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Southward Migration of the Intertropical Convergence Zone Through the Holocene.

Cariaco Basin metal concentrations (Fe, Ti)

Fig. 2.
Cariaco Basin metal concentrations (Fe, Ti) versus core depth (m) in ODP Site 1002 (data smoothed by a 3-point running mean). Arrows indicate the position of AMS 14C dates converted to calendar years before the present (BP). Inset: Depth-age plot showing sedimentation rates over the time period of this study.

Southward Migration of the Intertropical Convergence Zone Through the Holocene.
Vol 293, Issue 5533, 1304-1308 , 17 August 2001

Gerald H. Haug1, Konrad A. Hughen,2 Daniel M. Sigman,3 Larry C. Peterson,4 Ursula Röhl5

1 Department of Earth Sciences, Eidgenössische Technische Hochschule-Zentrum, CH-8092 Zürich, Switzerland.
2 Woods Hole Oceanographic Institution, Woods Hole, MA 02543, USA.
3 Department of Geosciences, Princeton University, Princeton, NJ 08544, USA. 4 Rosenstiel School of Marine and Atmospheric Science, University of Miami, Miami, FL 33149, USA. 5 Fachbereich Geowissenschaften, Universität Bremen, D-28334 Bremen, Germany.

Titanium and iron concentration data from the anoxic Cariaco Basin, off the Venezuelan coast, can be used to infer variations in the hydrological cycle over northern South America during the past 14,000 years with subdecadal resolution. Following a dry Younger Dryas, a period of increased precipitation and riverine discharge occurred during the Holocene "thermal maximum." Since ~5400 years ago, a trend toward drier conditions is evident from the data, with high-amplitude fluctuations and precipitation minima during the time interval 3800 to 2800 years ago and during the "Little Ice Age." These regional changes in precipitation are best explained by shifts in the mean latitude of the Atlantic Intertropical Convergence Zone (ITCZ), potentially driven by Pacific-based climate variability. The Cariaco Basin record exhibits strong correlations with climate records from distant regions, including the high-latitude Northern Hemisphere, providing evidence for global teleconnections among regional climates.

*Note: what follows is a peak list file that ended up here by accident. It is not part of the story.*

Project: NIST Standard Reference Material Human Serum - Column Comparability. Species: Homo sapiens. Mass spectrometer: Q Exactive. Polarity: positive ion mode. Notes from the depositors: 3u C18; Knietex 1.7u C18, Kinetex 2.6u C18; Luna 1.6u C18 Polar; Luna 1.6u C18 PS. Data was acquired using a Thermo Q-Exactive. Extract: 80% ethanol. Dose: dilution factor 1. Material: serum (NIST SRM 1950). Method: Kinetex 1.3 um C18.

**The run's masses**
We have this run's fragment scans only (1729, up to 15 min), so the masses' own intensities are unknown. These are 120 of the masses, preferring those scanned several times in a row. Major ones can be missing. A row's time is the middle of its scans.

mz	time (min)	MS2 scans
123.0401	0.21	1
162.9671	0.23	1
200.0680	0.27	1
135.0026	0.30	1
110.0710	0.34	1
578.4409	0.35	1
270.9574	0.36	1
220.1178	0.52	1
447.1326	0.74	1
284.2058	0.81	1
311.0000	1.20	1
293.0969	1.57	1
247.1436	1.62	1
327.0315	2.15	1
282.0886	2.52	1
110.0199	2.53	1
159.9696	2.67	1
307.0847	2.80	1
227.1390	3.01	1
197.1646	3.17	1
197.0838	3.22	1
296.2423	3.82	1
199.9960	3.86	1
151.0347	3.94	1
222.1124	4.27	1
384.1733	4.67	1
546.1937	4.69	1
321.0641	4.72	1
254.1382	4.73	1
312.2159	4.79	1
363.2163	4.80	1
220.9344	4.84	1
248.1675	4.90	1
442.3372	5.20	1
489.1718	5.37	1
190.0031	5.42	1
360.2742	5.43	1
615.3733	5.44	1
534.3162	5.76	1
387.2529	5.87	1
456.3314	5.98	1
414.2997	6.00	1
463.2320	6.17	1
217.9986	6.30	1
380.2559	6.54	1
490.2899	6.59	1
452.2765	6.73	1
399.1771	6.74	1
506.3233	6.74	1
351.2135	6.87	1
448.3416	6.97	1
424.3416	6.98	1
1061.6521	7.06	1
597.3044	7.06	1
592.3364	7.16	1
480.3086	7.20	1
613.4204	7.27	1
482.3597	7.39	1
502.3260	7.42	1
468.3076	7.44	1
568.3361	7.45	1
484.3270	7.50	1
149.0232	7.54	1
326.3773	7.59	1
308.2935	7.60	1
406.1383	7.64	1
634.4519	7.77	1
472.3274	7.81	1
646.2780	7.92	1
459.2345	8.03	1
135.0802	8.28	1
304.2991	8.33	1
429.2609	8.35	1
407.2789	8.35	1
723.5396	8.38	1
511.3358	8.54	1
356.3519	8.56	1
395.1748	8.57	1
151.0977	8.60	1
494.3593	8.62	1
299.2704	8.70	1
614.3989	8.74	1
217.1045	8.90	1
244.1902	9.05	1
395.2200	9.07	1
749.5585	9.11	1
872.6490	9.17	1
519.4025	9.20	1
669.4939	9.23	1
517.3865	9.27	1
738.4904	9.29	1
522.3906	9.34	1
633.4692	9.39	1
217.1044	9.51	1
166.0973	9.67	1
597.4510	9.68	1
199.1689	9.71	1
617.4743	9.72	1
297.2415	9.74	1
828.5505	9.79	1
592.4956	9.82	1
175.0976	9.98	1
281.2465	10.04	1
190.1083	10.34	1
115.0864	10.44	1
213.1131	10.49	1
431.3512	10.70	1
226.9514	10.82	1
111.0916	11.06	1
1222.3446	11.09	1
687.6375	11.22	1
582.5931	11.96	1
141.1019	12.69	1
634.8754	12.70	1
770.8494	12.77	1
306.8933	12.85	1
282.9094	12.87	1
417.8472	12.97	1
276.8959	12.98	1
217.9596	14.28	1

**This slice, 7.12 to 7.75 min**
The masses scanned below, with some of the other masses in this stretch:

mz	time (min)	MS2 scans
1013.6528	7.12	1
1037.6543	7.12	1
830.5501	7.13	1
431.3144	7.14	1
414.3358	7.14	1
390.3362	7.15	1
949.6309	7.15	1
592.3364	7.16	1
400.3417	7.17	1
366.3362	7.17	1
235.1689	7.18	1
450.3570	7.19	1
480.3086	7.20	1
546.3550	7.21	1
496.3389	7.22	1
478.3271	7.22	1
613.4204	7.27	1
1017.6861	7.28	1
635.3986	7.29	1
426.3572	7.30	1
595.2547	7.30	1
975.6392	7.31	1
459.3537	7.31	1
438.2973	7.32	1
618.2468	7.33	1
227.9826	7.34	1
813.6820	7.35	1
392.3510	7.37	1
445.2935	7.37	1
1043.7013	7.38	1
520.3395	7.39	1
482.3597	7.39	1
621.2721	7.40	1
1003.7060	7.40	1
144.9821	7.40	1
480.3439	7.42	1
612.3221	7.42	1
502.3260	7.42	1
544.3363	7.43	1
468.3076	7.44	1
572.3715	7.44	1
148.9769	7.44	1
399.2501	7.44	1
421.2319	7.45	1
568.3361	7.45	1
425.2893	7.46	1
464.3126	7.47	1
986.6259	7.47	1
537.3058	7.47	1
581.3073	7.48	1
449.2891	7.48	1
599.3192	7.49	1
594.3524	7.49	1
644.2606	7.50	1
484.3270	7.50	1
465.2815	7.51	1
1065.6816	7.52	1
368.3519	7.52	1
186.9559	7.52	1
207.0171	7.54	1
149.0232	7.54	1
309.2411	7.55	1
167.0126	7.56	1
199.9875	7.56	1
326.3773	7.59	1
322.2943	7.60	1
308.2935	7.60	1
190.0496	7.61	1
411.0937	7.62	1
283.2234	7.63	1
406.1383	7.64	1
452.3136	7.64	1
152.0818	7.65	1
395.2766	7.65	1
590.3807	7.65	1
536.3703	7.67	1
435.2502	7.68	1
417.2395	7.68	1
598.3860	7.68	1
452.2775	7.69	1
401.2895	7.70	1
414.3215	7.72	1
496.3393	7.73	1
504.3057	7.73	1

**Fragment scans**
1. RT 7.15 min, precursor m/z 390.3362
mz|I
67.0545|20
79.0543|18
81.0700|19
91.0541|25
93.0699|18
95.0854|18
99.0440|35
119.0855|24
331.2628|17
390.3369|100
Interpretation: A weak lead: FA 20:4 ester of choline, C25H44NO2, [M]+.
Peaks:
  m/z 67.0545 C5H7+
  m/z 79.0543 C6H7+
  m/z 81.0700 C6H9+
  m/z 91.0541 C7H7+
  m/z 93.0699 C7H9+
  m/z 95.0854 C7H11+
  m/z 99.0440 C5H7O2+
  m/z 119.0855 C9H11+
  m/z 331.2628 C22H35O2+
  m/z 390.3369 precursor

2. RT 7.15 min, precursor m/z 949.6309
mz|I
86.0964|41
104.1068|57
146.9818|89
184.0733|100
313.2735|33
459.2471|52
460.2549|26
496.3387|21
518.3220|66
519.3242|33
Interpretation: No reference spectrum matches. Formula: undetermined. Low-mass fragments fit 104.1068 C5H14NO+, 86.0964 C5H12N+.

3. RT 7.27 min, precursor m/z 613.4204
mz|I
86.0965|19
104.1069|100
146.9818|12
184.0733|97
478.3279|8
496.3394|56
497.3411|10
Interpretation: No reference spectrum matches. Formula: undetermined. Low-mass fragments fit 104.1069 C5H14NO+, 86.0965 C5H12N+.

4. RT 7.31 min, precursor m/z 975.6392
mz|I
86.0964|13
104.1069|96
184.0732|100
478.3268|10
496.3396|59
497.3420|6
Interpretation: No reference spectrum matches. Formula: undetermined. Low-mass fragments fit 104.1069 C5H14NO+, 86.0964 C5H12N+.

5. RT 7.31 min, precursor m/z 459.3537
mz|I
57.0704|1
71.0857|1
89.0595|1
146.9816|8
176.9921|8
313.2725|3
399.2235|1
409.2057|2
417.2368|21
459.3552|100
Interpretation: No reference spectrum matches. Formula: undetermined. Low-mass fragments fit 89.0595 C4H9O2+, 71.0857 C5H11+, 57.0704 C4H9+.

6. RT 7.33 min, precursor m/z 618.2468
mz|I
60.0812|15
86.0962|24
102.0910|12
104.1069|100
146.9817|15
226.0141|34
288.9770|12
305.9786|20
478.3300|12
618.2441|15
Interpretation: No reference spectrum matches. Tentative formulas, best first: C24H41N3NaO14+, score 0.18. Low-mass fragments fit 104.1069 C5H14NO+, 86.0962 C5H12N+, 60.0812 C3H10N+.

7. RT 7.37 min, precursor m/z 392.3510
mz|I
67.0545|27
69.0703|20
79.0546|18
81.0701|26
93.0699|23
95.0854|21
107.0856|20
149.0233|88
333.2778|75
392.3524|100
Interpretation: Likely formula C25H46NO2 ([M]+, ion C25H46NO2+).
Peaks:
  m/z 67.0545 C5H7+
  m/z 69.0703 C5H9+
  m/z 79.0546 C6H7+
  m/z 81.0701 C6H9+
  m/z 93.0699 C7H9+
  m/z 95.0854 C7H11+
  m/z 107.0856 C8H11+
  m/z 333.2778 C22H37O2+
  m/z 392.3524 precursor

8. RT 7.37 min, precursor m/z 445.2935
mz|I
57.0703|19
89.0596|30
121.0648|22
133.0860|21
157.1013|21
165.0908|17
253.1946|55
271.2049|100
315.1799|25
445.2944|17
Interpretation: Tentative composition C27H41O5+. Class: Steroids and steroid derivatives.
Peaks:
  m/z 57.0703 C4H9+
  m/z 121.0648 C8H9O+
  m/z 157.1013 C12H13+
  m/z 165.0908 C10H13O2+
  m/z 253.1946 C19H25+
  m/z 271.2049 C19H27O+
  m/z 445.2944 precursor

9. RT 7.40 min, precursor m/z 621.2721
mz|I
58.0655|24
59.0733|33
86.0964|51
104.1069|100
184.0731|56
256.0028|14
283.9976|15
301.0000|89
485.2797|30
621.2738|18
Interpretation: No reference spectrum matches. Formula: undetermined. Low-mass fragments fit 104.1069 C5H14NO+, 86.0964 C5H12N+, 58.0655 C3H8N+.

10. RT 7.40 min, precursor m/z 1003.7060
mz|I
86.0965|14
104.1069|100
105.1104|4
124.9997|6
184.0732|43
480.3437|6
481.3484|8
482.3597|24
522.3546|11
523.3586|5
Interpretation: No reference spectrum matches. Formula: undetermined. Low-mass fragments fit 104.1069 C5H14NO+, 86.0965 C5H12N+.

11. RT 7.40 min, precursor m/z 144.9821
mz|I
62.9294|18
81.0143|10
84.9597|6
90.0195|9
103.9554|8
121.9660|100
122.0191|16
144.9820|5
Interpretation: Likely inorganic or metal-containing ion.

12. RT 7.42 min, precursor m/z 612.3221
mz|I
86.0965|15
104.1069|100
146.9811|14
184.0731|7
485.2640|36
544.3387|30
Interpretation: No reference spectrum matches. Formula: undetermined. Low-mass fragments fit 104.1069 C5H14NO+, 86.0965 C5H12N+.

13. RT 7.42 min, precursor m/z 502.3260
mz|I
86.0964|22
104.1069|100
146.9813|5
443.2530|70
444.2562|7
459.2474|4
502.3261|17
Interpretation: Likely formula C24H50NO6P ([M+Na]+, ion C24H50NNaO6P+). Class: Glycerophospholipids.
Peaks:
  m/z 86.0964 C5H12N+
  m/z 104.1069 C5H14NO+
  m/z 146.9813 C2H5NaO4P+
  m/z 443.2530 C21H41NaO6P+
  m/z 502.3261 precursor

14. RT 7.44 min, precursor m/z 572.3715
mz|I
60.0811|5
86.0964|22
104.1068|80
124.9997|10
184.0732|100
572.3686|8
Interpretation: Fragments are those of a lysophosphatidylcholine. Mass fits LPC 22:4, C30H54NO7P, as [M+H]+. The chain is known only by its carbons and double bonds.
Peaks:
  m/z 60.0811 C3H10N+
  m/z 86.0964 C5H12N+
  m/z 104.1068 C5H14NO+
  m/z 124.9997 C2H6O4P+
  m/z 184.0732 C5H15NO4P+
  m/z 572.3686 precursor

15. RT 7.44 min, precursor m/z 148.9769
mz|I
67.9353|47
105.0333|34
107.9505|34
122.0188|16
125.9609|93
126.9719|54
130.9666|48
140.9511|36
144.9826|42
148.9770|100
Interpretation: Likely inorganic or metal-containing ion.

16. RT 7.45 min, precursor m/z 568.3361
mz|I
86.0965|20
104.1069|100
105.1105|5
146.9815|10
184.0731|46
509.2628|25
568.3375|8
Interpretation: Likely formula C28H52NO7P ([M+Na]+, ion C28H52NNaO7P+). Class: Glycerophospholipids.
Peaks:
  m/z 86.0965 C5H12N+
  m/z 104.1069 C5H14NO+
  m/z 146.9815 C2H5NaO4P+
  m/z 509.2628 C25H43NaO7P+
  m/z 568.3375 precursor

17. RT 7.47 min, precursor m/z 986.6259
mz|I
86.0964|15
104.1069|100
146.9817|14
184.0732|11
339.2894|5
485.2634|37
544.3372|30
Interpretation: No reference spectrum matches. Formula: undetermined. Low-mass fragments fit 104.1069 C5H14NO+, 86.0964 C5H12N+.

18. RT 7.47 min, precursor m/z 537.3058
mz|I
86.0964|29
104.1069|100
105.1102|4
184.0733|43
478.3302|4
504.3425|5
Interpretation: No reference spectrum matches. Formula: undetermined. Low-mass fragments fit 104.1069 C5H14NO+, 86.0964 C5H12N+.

To read or view the full study, please visit the Science website.

Download the Data from the WDC Paleo Archive.

Fig. 3.
Bulk Ti content of Cariaco Basin sediments from ODP Site 1002 versus age, spanning (a) the last 14 ky (3-point running mean); (b) the last 5 ky (3-point running mean); and (c) the last 1.2 ky (raw data and 3-point running mean). Higher Ti content reflects greater terrigenous input from riverine runoff and is interpreted to indicate greater precipitation and a more northerly mean latitude of the ITCZ.

This high resolution record of titanium in a sediment core from the Cariaco Basin off the coast of Venezuela show the broad impact of the Younger Dryas and subsequent climate events. Titanium, which is a proxy for precipitation and land runoff, provides a record of the strong cooling and abrupt warming of the Younger Dryas (Figure 3a). Part b of the figure also reveals an increase in variability in the El Niño-Southern Oscillation system around 3,800 years ago, similar to results of Sandweiss et al. (1996) and Moy et al. (2002). Part c provides the finest temporal resolution and shows a generally warm period during the "Medieval Warm Period" and the stronger cooling during the Little Ice Age.

References cited:
Moy, C.M., G.O. Seltzer, D.T. Rodbell, and D.M. Anderson. 2002.
Variability of El Niño/Southern Oscillation activity at millennial timescales during the Holocene epoch.
Nature, 420, 162-165. Click for data from the WDC Paleo archive.

Sandweiss, D.H., J.B. Richardson III, E.J. Reitz, H.B. Rollins, and K.A. Maasch. 1996.
Geoarchaeological Evidence from Peru for a 5000 Years B.P. Onset of El Niño.
Science. 273: 1531-1533.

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10 May 2004